President Barack Obama on Monday insisted the United States retained an "unbreakable bond" with Israel despite his refusal to meet Prime Minister Benjamin Netanyahu during a controversial trip to Washington next month.
Obama, who is at loggerheads with Netanyahu over negotiations concerning Iran's disputed nuclear program, said diplomatic protocol forbade him from meeting the Israeli leader, who is fighting for re-election on March 17.
"With respect to Prime Minister Netanyahu, as I said before, I talk to him all the time. Our teams constantly coordinate," Obama said, according to AFP.
"We have a practice of not meeting with leaders right before their elections, two weeks before their elections," Obama said during a joint press conference with German Chancellor Angela Merkel.
"This is the US-Israeli relationship. That extends beyond parties. It has to do with that unbreakable bond that we feel and our commitment to Israel's security and the shared values that we have."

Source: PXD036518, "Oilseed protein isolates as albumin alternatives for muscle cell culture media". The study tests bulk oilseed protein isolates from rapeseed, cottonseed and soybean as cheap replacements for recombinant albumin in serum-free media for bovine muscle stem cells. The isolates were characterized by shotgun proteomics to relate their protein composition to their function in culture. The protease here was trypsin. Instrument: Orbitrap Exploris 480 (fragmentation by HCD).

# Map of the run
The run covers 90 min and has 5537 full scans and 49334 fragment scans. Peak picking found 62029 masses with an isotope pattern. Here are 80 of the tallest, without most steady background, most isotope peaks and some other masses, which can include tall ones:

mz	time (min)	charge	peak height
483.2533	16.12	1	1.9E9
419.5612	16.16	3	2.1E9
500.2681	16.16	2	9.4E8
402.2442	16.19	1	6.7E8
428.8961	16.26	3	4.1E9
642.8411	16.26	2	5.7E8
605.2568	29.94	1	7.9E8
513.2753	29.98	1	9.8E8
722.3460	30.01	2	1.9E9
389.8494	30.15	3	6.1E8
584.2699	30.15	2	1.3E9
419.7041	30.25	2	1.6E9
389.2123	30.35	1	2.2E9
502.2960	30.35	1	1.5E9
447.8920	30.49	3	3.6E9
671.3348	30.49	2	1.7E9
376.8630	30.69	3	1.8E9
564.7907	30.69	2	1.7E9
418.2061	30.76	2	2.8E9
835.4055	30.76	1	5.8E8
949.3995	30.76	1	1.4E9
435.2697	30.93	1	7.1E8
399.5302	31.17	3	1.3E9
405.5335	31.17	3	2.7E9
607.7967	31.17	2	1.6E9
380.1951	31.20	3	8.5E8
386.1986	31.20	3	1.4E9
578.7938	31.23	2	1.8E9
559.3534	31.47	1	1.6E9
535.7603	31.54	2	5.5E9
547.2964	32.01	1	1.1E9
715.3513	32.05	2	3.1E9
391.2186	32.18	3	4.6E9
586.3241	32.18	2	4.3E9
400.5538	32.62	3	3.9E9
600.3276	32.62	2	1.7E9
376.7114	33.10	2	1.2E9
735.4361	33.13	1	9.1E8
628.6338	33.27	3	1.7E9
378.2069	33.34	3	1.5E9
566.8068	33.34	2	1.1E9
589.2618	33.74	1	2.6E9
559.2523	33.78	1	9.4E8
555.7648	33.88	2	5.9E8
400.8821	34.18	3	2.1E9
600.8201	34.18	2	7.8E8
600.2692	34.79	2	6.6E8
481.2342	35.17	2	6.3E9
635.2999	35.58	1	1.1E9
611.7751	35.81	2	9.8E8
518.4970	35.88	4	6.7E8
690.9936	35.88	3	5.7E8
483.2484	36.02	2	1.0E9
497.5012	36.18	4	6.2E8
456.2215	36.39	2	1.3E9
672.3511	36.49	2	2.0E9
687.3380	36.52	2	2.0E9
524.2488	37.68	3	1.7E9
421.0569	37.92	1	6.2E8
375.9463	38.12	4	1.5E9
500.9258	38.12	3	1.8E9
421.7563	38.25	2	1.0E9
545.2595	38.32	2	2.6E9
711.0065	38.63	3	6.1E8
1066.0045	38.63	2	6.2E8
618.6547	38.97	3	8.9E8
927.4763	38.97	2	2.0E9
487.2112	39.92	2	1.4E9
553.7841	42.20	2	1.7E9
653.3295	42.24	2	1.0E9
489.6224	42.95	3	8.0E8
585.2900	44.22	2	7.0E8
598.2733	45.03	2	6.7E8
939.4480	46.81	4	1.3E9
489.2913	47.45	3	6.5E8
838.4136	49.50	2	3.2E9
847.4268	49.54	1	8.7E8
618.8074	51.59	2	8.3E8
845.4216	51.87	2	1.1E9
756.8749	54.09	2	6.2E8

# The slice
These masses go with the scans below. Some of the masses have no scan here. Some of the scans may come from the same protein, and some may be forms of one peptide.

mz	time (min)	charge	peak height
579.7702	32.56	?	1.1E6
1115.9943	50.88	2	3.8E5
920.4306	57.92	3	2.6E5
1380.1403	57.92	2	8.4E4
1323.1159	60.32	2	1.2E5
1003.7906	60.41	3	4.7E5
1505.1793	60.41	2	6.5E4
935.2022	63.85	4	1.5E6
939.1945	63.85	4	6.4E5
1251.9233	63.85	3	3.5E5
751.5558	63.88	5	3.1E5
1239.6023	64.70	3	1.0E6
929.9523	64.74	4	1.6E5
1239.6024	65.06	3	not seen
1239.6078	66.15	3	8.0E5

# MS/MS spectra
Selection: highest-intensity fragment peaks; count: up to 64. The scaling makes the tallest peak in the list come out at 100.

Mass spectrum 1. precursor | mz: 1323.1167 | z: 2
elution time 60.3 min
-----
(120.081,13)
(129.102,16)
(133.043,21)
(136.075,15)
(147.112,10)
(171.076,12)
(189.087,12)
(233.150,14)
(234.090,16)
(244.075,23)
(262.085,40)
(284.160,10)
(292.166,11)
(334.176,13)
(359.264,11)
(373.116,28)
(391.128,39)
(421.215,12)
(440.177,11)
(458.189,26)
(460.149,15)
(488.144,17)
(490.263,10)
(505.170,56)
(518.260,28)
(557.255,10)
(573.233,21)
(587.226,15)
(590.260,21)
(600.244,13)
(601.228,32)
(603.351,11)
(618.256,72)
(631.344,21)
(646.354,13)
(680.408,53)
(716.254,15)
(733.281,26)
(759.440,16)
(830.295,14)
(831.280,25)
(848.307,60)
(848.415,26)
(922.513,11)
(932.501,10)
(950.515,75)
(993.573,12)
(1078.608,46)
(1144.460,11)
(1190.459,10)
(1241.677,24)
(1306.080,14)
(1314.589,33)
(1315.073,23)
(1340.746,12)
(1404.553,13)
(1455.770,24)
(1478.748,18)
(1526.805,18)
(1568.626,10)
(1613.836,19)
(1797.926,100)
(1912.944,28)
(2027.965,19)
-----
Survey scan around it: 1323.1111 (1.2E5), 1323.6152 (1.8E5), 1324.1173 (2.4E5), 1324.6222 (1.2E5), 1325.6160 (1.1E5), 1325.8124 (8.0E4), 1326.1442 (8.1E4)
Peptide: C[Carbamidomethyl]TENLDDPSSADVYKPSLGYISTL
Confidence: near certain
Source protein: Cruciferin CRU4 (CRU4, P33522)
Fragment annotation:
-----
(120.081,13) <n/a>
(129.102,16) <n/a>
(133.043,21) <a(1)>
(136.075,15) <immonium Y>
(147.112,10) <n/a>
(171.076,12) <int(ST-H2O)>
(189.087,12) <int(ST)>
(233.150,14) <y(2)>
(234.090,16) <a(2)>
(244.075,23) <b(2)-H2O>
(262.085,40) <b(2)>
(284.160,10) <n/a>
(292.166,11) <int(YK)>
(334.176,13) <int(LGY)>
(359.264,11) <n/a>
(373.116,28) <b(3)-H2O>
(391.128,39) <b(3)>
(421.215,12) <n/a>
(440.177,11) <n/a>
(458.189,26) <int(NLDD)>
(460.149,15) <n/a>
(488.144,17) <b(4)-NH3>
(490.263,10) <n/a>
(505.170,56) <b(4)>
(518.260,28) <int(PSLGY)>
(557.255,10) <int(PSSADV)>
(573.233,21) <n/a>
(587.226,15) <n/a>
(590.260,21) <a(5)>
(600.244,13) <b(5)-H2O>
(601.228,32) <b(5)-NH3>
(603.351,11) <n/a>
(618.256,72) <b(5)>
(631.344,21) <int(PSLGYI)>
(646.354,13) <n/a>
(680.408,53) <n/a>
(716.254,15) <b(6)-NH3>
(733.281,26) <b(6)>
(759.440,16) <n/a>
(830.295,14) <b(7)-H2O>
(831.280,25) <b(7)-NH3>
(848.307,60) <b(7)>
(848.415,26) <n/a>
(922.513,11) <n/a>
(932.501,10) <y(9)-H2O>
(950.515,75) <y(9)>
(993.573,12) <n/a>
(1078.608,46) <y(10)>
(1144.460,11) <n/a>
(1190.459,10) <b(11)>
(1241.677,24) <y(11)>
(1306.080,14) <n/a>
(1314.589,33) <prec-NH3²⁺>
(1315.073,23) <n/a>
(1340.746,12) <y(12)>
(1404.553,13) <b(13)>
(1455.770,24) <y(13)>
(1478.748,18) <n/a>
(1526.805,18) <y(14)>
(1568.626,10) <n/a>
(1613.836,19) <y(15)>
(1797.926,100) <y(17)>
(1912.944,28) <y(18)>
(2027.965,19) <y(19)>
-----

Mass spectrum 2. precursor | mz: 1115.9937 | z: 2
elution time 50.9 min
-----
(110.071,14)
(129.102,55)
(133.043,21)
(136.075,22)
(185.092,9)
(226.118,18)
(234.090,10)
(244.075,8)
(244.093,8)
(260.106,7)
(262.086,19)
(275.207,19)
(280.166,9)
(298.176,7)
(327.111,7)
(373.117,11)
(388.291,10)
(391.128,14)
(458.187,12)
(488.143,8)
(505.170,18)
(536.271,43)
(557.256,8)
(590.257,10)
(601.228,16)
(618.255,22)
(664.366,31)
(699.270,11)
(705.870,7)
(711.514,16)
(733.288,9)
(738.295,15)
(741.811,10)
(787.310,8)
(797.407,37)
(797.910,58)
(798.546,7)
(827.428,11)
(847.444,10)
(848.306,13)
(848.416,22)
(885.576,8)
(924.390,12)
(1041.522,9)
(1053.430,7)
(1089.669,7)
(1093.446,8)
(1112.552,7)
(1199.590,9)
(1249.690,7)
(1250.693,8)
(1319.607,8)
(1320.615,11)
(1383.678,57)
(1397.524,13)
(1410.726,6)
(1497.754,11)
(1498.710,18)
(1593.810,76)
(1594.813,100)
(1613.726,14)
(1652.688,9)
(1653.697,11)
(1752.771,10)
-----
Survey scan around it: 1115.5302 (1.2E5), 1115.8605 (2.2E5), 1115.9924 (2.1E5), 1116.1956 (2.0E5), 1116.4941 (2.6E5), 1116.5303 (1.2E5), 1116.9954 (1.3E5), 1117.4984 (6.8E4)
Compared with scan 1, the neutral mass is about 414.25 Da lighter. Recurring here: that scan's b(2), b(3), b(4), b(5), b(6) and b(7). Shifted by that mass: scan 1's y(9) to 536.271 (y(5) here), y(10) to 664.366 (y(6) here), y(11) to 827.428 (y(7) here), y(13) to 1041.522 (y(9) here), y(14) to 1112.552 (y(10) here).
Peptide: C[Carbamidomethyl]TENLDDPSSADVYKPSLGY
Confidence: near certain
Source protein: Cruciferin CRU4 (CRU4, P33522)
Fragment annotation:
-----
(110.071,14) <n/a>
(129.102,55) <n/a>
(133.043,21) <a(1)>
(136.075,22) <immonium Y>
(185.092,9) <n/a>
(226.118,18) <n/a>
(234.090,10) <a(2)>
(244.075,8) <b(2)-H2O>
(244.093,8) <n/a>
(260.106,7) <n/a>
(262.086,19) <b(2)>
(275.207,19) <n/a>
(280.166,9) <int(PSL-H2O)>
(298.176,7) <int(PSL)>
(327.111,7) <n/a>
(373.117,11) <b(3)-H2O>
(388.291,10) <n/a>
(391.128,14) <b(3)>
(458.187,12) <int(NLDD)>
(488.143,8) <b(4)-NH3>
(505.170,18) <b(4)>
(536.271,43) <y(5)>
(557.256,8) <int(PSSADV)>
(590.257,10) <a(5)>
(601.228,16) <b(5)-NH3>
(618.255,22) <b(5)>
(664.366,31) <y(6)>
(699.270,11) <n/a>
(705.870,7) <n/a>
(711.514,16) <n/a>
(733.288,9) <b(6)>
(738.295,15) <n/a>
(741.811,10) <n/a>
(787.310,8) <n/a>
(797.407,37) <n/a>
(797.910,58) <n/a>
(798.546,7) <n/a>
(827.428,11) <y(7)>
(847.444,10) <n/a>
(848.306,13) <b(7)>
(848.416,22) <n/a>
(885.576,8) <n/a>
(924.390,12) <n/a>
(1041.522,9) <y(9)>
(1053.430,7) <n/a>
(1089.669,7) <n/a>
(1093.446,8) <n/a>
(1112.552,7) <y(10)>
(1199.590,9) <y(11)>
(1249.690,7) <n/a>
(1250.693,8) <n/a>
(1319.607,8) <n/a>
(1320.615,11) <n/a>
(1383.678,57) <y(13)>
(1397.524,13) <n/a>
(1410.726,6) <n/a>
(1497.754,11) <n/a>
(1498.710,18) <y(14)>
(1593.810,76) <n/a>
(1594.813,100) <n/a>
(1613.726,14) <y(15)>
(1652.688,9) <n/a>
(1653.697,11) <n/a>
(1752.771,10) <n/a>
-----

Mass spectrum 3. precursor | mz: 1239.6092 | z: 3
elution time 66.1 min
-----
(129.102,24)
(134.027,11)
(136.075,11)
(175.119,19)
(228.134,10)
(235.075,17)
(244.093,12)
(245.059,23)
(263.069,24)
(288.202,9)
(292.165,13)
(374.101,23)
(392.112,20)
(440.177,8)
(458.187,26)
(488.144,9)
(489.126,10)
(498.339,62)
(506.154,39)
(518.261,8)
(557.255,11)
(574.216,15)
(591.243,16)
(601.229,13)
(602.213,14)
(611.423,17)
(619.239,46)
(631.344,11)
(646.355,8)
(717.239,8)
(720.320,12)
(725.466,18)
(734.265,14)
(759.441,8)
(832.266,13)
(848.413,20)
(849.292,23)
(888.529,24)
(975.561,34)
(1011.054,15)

"And the way to preserve that is to make sure that it doesn't get clouded with what could be perceived as partisan politics," he added.
Obama's Republican rivals invited Netanyahu to speak before Congress early next month, in a move seen by critics as potentially undermining US policy in ongoing negotiations with Tehran.
Netanyahu has repeatedly expressed fears that the United States and other major powers are brokering a "bad deal" over Iran's nuclear program.
Obama acknowledged the schism between the White House and Netanyahu over how best to tackle Iran, stressing every effort needed to be made to find a diplomatic solution.
"I'm looking at what the options are if we don't get a diplomatic resolution. And those options are narrow and they're not attractive... It is far better if we can get a diplomatic solution," Obama said. "There are real differences substantively."
Criticism over the White House's reaction thus far to the address has been so strong that Netanyahu has reportedly been discussing several alternative options - including downscaling the event from a live speech to a closed-door session of Congress or even canceling the event altogether and addressing the American Israel Public Affairs Committee (AIPAC) meeting in Washington instead.
But earlier Monday, Netanyahu insisted that he was "determined" to address Congress regardless of the backlash.